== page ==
Jess Davies

Prof. Jess Davies is a Professor of Sustainability at Lancaster University and the Director of the Centre for Global Eco-innovation. She was originally trained as an engineer and in her PhD her research focused on developing new technologies that help make aircraft and other safety critical systems more reliable. For the past 10 years at Lancaster University, she has been working with people across disciplines on the ultimate safety critical system: the Earth system.

Dr Akanimo Odon recently interviewed Jess to find out a little more about her and her views on research partnerships.

Give us a sense of your current work and affiliations.

In my personal research, I use computer modelling, data science and engineering concepts to understand how humans currently impact ecosystems, and support better decision making relating to soils, land and food in businesses and government. But more broadly, I am interested in all things sustainability and as an engineer driven by a passion for finding good solutions. This is what brought me to my role as Director of the Centre for Global Eco-innovation – in the centre, we’re focused on co-developing and delivering the solutions needed to help ecosystems, economies and communities to thrive together.

The Centre for Global Eco-Innovation is a host of the RECIRCULATE project, but what makes this centre unique to support such a project?

I see the relationship between the Centre and RECIRCULATE as two-way. The RECIRCULATE ethos of collaborative innovation is inspired by the experience that CGE has with this way of working in the North West of England. But RECIRCULATE builds on that model and CGE too is learning from and is inspired by RECIRCULATE and the way you’re building exciting, partnerships that drive sustainability.

What has been your experience with developing and managing strategic partnerships?

Throughout my career I’ve always worked in partnerships – if you’re interested in sustainability and putting things into practice, collaboration is key. I’ve worked with a diverse array of organisations and actors: from global corporates and international organisations like the UN, to national policy makers and bodies like the National Farmers Union, to SMEs, grassroot communities, and charities.

What do you consider are the two biggest challenges to equitable and sustainable partnerships?

A hard question, but two challenges that come to mind today: 1) Funding systems that support working between academia, private sector and civil society aren’t often well geared towards supporting equitable collaborations across sectors and continents. Eligibility rules can make it difficult to distribute resources equitably. Also, the longevity – and as we’ve seen recently, the stability – of funding can be a big challenge for sustainable partnerships. 2) High pressure environments that drive people towards short-term targets and outcomes that don’t value equitable partnerships or understand the work it takes to form them. But to end on a positive note: my belief is that in good partnerships we find ways to keep working together and continually strive for mutually beneficial, equitable grounds – where there’s a will, there’s a way.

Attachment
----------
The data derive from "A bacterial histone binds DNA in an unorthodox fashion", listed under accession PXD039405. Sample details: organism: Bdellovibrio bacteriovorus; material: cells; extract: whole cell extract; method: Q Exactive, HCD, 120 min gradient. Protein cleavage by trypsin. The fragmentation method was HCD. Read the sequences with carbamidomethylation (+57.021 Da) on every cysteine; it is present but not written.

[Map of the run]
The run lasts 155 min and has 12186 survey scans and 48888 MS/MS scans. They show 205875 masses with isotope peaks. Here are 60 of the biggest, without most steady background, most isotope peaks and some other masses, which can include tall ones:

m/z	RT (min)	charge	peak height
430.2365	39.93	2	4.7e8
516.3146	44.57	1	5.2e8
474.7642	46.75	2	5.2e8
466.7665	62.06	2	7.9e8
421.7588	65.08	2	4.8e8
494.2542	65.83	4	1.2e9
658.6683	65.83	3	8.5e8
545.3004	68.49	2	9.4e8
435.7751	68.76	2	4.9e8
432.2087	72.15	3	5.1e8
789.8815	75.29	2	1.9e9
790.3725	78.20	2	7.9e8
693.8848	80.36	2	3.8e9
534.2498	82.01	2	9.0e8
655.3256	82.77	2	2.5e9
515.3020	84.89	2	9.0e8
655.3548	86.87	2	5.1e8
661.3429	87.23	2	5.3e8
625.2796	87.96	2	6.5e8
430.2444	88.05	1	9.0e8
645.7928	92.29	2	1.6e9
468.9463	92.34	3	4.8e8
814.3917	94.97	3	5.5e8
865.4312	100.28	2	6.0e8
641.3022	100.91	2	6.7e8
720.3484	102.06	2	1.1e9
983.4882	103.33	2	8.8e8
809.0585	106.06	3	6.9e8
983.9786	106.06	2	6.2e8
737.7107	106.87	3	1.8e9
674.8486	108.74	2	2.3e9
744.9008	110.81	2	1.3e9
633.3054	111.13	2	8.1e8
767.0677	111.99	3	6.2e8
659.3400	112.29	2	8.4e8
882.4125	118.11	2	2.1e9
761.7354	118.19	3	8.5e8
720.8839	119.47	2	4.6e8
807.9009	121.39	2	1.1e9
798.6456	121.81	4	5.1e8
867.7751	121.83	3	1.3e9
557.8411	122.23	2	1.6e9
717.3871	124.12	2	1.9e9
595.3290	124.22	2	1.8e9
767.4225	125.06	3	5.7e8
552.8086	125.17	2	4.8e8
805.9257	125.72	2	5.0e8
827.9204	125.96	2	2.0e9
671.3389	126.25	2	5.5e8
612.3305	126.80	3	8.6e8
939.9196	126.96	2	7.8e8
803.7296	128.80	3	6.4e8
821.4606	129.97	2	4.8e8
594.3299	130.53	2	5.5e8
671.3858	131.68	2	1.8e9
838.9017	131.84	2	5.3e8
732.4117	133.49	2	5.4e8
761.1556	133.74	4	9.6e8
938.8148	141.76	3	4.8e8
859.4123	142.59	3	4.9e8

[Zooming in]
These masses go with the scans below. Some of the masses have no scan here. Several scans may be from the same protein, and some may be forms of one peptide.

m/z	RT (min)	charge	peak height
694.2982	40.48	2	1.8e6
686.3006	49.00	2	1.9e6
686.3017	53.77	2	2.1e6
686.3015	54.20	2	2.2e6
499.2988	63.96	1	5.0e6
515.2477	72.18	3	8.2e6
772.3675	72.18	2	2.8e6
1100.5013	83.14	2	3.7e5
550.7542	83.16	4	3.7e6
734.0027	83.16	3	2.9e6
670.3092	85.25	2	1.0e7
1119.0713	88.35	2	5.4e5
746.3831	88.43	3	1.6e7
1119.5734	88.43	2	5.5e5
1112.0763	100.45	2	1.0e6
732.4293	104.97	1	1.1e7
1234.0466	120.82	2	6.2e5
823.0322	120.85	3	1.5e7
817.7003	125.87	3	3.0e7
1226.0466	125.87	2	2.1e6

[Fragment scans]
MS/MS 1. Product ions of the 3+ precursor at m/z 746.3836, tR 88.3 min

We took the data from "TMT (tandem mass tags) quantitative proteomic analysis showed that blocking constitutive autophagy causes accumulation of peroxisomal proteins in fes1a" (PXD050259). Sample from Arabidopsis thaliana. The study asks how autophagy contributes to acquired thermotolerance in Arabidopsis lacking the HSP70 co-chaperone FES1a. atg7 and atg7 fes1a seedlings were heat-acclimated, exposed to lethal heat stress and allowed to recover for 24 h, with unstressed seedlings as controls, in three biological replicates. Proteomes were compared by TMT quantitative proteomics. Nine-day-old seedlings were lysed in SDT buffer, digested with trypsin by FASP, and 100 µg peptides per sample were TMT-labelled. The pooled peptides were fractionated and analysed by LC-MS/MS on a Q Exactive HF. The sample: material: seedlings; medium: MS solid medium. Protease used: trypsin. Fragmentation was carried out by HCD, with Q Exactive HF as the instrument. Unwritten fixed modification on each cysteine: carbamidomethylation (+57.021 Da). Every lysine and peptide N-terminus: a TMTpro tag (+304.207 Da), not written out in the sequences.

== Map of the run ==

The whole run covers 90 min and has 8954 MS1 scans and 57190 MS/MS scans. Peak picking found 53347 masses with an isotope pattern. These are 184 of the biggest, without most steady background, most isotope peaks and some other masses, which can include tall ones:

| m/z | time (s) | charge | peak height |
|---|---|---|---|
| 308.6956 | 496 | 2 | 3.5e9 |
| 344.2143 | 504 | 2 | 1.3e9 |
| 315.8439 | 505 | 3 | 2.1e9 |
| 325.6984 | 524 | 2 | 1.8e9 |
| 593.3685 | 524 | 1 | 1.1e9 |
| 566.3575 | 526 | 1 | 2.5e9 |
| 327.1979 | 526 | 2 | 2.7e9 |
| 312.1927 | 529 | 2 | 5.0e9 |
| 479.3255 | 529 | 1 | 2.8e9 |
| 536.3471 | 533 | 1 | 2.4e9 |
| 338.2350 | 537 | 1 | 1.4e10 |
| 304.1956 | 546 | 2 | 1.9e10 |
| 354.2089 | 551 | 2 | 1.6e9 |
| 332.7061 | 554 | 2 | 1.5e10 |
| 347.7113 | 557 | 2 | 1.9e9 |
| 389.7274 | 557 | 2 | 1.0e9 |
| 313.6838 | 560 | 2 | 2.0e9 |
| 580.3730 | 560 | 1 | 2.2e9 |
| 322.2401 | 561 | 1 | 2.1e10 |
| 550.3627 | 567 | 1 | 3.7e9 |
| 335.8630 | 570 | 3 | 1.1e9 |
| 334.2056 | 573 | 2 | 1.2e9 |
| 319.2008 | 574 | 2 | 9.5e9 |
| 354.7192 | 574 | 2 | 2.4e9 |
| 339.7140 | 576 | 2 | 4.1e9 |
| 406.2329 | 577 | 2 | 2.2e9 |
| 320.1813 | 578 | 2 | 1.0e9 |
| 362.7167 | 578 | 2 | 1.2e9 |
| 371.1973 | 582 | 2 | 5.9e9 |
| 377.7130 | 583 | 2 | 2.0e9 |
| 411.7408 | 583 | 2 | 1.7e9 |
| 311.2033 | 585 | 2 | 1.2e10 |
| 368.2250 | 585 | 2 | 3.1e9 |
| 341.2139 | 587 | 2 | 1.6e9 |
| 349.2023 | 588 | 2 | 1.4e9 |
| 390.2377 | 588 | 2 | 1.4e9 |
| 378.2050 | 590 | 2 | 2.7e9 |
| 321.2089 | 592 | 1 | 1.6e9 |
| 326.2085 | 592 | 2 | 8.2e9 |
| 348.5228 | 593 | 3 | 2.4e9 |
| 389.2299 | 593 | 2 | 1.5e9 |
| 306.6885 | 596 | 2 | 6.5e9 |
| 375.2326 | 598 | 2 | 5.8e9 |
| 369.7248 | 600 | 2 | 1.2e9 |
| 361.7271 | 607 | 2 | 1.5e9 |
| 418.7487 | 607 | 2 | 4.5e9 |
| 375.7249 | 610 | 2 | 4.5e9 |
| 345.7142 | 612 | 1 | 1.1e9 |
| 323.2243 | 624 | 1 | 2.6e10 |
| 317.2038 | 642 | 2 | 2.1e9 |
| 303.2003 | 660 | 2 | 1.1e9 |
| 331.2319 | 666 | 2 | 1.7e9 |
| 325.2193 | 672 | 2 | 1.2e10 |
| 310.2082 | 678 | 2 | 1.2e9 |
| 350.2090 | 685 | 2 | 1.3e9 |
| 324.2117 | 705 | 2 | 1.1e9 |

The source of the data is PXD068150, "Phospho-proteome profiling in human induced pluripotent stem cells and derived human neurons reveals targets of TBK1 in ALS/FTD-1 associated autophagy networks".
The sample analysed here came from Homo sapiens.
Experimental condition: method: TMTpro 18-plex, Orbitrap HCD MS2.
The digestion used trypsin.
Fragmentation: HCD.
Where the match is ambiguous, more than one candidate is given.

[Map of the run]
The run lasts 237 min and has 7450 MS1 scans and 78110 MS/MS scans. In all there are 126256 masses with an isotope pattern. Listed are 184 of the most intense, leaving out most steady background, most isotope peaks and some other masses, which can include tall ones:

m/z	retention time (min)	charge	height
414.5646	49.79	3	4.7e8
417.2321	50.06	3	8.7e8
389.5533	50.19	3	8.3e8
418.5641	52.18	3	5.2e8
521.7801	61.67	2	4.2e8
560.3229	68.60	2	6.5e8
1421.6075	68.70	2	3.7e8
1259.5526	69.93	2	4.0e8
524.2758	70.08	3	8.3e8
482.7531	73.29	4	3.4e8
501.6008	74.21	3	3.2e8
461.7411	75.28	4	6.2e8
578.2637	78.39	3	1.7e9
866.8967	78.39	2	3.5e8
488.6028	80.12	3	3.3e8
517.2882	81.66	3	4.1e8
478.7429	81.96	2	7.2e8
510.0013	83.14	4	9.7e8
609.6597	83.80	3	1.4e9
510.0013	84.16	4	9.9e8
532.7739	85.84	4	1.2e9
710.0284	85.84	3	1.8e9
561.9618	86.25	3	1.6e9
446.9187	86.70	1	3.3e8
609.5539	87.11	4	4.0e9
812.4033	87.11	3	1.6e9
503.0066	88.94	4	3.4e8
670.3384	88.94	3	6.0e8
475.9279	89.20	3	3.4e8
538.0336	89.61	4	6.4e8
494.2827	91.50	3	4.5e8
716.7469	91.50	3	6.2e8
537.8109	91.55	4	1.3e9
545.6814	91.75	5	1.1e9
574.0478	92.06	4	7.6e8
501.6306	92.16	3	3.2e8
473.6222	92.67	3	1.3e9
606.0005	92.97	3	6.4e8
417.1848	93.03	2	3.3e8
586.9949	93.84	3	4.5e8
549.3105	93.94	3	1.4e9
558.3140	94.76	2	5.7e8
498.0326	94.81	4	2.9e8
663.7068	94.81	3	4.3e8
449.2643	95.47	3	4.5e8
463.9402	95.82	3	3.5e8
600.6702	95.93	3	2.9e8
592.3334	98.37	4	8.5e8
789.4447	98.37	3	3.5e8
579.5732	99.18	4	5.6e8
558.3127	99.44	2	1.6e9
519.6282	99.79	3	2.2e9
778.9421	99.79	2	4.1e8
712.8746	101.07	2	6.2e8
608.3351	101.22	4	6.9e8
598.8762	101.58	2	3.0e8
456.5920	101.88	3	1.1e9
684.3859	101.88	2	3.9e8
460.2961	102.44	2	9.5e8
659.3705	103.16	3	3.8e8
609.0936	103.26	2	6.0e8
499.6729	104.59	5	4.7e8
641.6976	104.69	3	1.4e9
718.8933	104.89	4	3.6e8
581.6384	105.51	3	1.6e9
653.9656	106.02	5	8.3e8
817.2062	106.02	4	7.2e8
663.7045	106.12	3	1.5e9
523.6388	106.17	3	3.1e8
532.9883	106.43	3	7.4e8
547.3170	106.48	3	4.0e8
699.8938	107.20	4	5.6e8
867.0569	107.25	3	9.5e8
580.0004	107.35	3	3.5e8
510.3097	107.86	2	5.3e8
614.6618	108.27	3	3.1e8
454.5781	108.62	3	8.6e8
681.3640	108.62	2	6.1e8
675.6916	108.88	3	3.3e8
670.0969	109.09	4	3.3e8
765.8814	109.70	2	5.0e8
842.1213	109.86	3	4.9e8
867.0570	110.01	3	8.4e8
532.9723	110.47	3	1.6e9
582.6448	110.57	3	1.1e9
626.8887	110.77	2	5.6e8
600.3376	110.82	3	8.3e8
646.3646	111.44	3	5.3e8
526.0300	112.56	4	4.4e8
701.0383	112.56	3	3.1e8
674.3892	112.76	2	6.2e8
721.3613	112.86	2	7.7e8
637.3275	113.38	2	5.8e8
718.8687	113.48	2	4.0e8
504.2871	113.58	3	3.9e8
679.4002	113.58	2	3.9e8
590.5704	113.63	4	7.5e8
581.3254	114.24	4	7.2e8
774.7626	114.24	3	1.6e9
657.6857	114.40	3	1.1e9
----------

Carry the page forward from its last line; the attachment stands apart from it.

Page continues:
We hear of models like co-location, student internships and even co-developing projects with industry, as ways to bridge the gaps between academia and industry. Can you highlight some simple examples of this working well?

At CGE we have a range of partnerships that bridge all of the three modes of supporting collaboration that you mention and more. For example, having businesses such as Small World Consulting co-located on site means that academics and practitioners come into contact much more day-to-day. Over the years, this closer day-to-day connection has meant that we’ve scoped together many student internships, student dissertation projects, PhD projects and other bigger pieces of research and been able to build a bigger shared understanding of each other’s interests, expertise and ways of working.

Any final thoughts please?

Great questions and thanks for asking me to respond. It’s been great to join the Centre as Director this year and get to learn more about RECIRCULATE and the work you do, and I look forward to us continuing to learn together.

All articles in The FLOW are published under a Creative Commons — Attribution/No derivatives license, for details please read the RECIRCULATE re-publishing guidelines.

Categories: Spotlight, The Flow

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